Although they sometimes get a bad rap, root canals are an amazing procedure that can help to save teeth that would otherwise have to be pulled entirely. Root canals are usually a two-step procedure, where patients come in to the office to have the tooth cleaned out via a root canal, and then a second time to have the tooth restored. Since you'll need to take some time healing from the procedure before a restoration or crown is placed on the tooth, it's a good idea to know what to expect.
Here's an idea of how your tooth will feel, function, and need to be cared for while you're waiting for the restoration.
You'll Need to Protect Your Tooth
When a root canal is finished, dentists seal off the tooth with a temporary filling. Unlike standard cavity fillings, this filling is not intended to be permanent. Instead, it's simply protecting the interior of the tooth while your dentist waits for your new crown or other restorative method to be shipped to their office or for your mouth to heal fully.
Your tooth will be able to withstand drinking and slight pressure, but you should make an effort to avoid grinding your teeth and biting with the tooth in question. Using the tooth excessively during this time could cause the filling to crack or fall out, which would require another visit to the dentist to repair it.
You'll Experience Side Effects
For most people, the side effects from a root canal are relatively minor. You may experience some slight discomfort in the days following the procedure, but this can typically be mitigated with either an over the counter oral pain reliever or topical pain reliever.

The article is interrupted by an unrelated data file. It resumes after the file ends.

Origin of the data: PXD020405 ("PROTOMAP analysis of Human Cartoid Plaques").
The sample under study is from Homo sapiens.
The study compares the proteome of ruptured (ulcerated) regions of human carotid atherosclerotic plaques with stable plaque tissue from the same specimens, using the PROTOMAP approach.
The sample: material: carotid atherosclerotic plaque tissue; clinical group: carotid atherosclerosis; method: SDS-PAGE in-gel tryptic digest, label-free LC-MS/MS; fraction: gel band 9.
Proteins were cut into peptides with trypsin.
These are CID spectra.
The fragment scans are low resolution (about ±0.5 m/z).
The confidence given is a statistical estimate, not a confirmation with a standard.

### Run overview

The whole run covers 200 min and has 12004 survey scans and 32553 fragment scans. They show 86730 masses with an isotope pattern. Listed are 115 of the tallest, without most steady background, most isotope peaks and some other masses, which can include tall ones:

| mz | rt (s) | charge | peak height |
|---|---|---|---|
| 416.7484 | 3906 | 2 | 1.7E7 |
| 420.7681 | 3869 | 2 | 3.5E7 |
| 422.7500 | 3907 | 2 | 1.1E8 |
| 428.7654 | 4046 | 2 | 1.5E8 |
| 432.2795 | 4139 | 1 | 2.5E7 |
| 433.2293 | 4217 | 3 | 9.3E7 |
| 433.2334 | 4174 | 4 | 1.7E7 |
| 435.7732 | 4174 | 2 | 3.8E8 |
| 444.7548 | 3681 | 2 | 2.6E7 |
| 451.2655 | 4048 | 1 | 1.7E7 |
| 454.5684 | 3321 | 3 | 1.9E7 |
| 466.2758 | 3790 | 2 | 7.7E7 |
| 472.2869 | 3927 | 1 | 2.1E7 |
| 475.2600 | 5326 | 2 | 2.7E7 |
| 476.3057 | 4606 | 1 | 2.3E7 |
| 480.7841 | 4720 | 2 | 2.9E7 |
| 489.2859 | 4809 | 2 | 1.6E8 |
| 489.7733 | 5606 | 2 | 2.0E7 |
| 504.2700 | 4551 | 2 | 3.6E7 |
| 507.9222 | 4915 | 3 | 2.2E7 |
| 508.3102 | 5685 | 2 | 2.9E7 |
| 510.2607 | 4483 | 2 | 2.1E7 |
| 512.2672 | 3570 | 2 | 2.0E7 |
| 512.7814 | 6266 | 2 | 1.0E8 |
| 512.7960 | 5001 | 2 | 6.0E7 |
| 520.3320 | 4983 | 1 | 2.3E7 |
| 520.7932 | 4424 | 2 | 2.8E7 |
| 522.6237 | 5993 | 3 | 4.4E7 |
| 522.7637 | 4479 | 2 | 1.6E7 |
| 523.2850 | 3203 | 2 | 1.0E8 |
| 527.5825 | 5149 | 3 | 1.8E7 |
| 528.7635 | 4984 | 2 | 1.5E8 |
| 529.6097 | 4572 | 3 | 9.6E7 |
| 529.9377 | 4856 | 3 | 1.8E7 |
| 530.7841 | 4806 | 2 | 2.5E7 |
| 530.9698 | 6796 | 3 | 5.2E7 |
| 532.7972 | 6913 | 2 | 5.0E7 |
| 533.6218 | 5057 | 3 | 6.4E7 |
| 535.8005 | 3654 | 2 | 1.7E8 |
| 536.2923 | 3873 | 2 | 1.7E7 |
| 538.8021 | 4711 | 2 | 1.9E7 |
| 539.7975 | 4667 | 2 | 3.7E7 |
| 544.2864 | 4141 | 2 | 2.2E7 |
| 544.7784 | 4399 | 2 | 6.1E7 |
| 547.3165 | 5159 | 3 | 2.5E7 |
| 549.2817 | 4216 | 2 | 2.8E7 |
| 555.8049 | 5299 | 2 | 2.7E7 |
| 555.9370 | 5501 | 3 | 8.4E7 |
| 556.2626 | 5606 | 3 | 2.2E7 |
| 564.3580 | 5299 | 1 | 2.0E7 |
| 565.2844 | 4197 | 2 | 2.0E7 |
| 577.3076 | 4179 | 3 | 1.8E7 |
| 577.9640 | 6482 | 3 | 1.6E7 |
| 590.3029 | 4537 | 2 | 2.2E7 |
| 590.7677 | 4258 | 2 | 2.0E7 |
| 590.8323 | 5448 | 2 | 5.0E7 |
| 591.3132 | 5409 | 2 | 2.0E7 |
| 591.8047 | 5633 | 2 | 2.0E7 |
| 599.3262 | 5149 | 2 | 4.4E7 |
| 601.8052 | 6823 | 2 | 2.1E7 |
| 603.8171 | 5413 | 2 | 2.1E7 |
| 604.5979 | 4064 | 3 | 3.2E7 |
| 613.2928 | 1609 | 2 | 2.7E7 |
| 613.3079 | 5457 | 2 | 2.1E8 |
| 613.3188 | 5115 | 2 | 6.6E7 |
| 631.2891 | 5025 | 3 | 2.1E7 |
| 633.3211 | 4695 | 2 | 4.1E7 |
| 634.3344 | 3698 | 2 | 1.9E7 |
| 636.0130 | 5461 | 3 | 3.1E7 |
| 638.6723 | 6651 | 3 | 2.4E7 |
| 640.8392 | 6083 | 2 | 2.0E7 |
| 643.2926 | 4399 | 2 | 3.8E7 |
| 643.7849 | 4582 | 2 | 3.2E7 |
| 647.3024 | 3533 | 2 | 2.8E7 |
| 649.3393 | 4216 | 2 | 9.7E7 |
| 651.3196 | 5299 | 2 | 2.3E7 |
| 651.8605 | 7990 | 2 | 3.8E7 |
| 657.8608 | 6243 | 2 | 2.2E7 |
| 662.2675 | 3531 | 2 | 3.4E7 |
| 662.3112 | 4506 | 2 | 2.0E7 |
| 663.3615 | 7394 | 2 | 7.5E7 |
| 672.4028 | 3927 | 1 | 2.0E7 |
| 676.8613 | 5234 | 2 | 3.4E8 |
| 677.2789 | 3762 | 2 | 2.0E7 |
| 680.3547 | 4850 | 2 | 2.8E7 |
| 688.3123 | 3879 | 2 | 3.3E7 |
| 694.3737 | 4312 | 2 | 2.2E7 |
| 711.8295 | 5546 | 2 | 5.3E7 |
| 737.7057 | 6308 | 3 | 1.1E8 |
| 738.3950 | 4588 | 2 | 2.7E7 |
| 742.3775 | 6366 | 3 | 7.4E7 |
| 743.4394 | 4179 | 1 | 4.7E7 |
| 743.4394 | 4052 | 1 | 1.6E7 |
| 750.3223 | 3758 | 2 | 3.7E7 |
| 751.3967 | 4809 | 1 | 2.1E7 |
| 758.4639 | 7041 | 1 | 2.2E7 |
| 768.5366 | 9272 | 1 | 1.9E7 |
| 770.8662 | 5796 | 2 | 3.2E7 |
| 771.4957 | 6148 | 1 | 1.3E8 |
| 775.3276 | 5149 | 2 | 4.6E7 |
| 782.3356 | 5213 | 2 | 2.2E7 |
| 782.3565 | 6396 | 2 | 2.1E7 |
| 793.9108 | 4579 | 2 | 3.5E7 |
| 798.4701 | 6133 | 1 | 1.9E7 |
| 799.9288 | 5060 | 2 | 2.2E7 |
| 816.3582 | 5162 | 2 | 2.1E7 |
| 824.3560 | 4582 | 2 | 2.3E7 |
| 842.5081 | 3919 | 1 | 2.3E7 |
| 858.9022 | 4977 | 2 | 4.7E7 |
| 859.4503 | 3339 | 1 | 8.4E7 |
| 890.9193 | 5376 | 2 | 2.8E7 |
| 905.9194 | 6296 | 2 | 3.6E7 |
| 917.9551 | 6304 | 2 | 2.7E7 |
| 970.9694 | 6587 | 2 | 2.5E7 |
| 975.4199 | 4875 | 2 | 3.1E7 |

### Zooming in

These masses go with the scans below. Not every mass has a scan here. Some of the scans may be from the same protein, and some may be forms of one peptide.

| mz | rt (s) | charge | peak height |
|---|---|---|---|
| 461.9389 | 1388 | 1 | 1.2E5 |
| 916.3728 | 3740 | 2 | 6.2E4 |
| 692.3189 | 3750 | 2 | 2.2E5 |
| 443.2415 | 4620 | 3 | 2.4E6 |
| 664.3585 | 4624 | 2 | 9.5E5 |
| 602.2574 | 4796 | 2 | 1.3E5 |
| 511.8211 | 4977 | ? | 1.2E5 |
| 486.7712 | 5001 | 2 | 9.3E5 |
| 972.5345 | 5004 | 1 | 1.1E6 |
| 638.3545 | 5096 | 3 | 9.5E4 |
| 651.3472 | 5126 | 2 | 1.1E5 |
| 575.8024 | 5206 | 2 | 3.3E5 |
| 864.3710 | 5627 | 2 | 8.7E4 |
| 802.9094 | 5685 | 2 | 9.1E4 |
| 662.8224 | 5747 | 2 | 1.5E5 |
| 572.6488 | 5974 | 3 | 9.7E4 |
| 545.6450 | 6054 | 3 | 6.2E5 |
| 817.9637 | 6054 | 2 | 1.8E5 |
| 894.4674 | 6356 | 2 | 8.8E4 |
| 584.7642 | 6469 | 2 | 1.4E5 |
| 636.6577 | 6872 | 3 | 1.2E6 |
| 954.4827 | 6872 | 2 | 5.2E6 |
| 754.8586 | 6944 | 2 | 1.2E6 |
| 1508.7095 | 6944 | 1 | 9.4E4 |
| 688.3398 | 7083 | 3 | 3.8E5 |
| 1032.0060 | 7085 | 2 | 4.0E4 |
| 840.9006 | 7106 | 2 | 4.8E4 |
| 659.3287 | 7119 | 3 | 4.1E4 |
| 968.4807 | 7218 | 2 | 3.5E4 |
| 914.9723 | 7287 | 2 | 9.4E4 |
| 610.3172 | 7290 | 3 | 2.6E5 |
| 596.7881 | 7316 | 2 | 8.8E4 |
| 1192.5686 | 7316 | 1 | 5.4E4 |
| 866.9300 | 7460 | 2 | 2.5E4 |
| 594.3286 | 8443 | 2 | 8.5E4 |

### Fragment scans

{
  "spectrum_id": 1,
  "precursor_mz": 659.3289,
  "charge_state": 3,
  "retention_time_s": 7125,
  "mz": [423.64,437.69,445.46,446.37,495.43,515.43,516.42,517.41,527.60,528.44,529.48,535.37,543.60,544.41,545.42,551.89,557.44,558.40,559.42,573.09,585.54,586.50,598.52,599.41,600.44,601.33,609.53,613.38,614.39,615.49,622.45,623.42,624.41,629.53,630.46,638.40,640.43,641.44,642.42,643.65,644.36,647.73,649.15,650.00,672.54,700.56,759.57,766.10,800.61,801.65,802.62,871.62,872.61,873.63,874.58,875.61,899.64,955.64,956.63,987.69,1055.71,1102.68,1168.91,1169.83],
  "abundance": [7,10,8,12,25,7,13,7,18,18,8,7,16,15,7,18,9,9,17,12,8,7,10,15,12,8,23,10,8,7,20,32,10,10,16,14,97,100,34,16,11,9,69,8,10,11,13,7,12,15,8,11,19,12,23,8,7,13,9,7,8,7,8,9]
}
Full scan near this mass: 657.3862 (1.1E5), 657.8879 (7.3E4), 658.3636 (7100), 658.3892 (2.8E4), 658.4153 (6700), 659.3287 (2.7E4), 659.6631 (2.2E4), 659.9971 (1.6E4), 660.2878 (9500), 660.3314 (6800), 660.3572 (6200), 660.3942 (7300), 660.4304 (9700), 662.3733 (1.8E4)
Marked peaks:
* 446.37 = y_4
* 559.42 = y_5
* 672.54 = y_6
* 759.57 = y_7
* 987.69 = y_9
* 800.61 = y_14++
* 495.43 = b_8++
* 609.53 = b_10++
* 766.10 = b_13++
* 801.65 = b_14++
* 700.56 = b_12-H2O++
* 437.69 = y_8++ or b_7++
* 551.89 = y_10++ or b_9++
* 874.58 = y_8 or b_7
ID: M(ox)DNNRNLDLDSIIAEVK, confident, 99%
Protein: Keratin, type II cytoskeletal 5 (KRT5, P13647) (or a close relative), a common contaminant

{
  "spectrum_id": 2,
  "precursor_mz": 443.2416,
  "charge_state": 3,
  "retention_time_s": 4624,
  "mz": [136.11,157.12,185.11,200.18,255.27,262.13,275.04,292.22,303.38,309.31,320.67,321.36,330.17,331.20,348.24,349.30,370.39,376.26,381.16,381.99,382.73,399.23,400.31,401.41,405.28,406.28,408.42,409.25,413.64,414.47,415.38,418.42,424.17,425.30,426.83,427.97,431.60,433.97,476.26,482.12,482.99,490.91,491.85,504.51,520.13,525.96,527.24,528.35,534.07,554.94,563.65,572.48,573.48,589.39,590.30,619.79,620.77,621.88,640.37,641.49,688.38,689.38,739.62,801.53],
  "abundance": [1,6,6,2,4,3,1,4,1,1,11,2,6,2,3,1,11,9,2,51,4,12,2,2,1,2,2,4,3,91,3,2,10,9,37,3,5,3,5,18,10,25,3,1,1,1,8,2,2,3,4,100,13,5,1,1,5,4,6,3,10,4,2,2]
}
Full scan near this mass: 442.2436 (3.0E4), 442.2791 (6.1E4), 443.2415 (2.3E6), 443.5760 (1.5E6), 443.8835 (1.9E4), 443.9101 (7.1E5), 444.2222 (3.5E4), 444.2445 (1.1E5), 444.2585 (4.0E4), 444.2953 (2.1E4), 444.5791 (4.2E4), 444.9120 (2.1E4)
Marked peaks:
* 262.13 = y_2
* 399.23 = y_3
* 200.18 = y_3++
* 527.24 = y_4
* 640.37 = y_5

In addition, like with all fillings, your tooth may not feel like it matches the surrounding teeth at first. You may feel as though your bite has changed. Rest assured that your dentist has taken every precaution to make the filling match the surrounding teeth and to emulate the shape of your healthy tooth. In a few days, you should adjust the sensation.
You'll Have to Step Up on Hygiene
Taking care of your teeth and gums following a root canal is extremely important. You've just had an infection removed from the deep recesses of your tooth, and possibly your gums and jaw bone.
If your dentist has specific instructions, make sure to follow them. In most cases, you can resume your standard oral hygiene practices as soon as the procedure is complete. Make sure to floss and brush; if you don't like flossing, you can use a water flosser instead. Be gentle with your teeth and gums, as you may experience some mild discomfort at first. Always use soft pressure and avoid pressing down hard. If your gums bleed over a long period of time, contact a dentist.
A root canal is a safe procedure that can help to restore full function of a tooth that would otherwise be lost. Once your tooth has received its new crown or restoration, you won't be able to tell the difference between your old tooth and the new repaired tooth, and you'll be pain-free. To learn more about the process, contact resources like Webster John B DDS.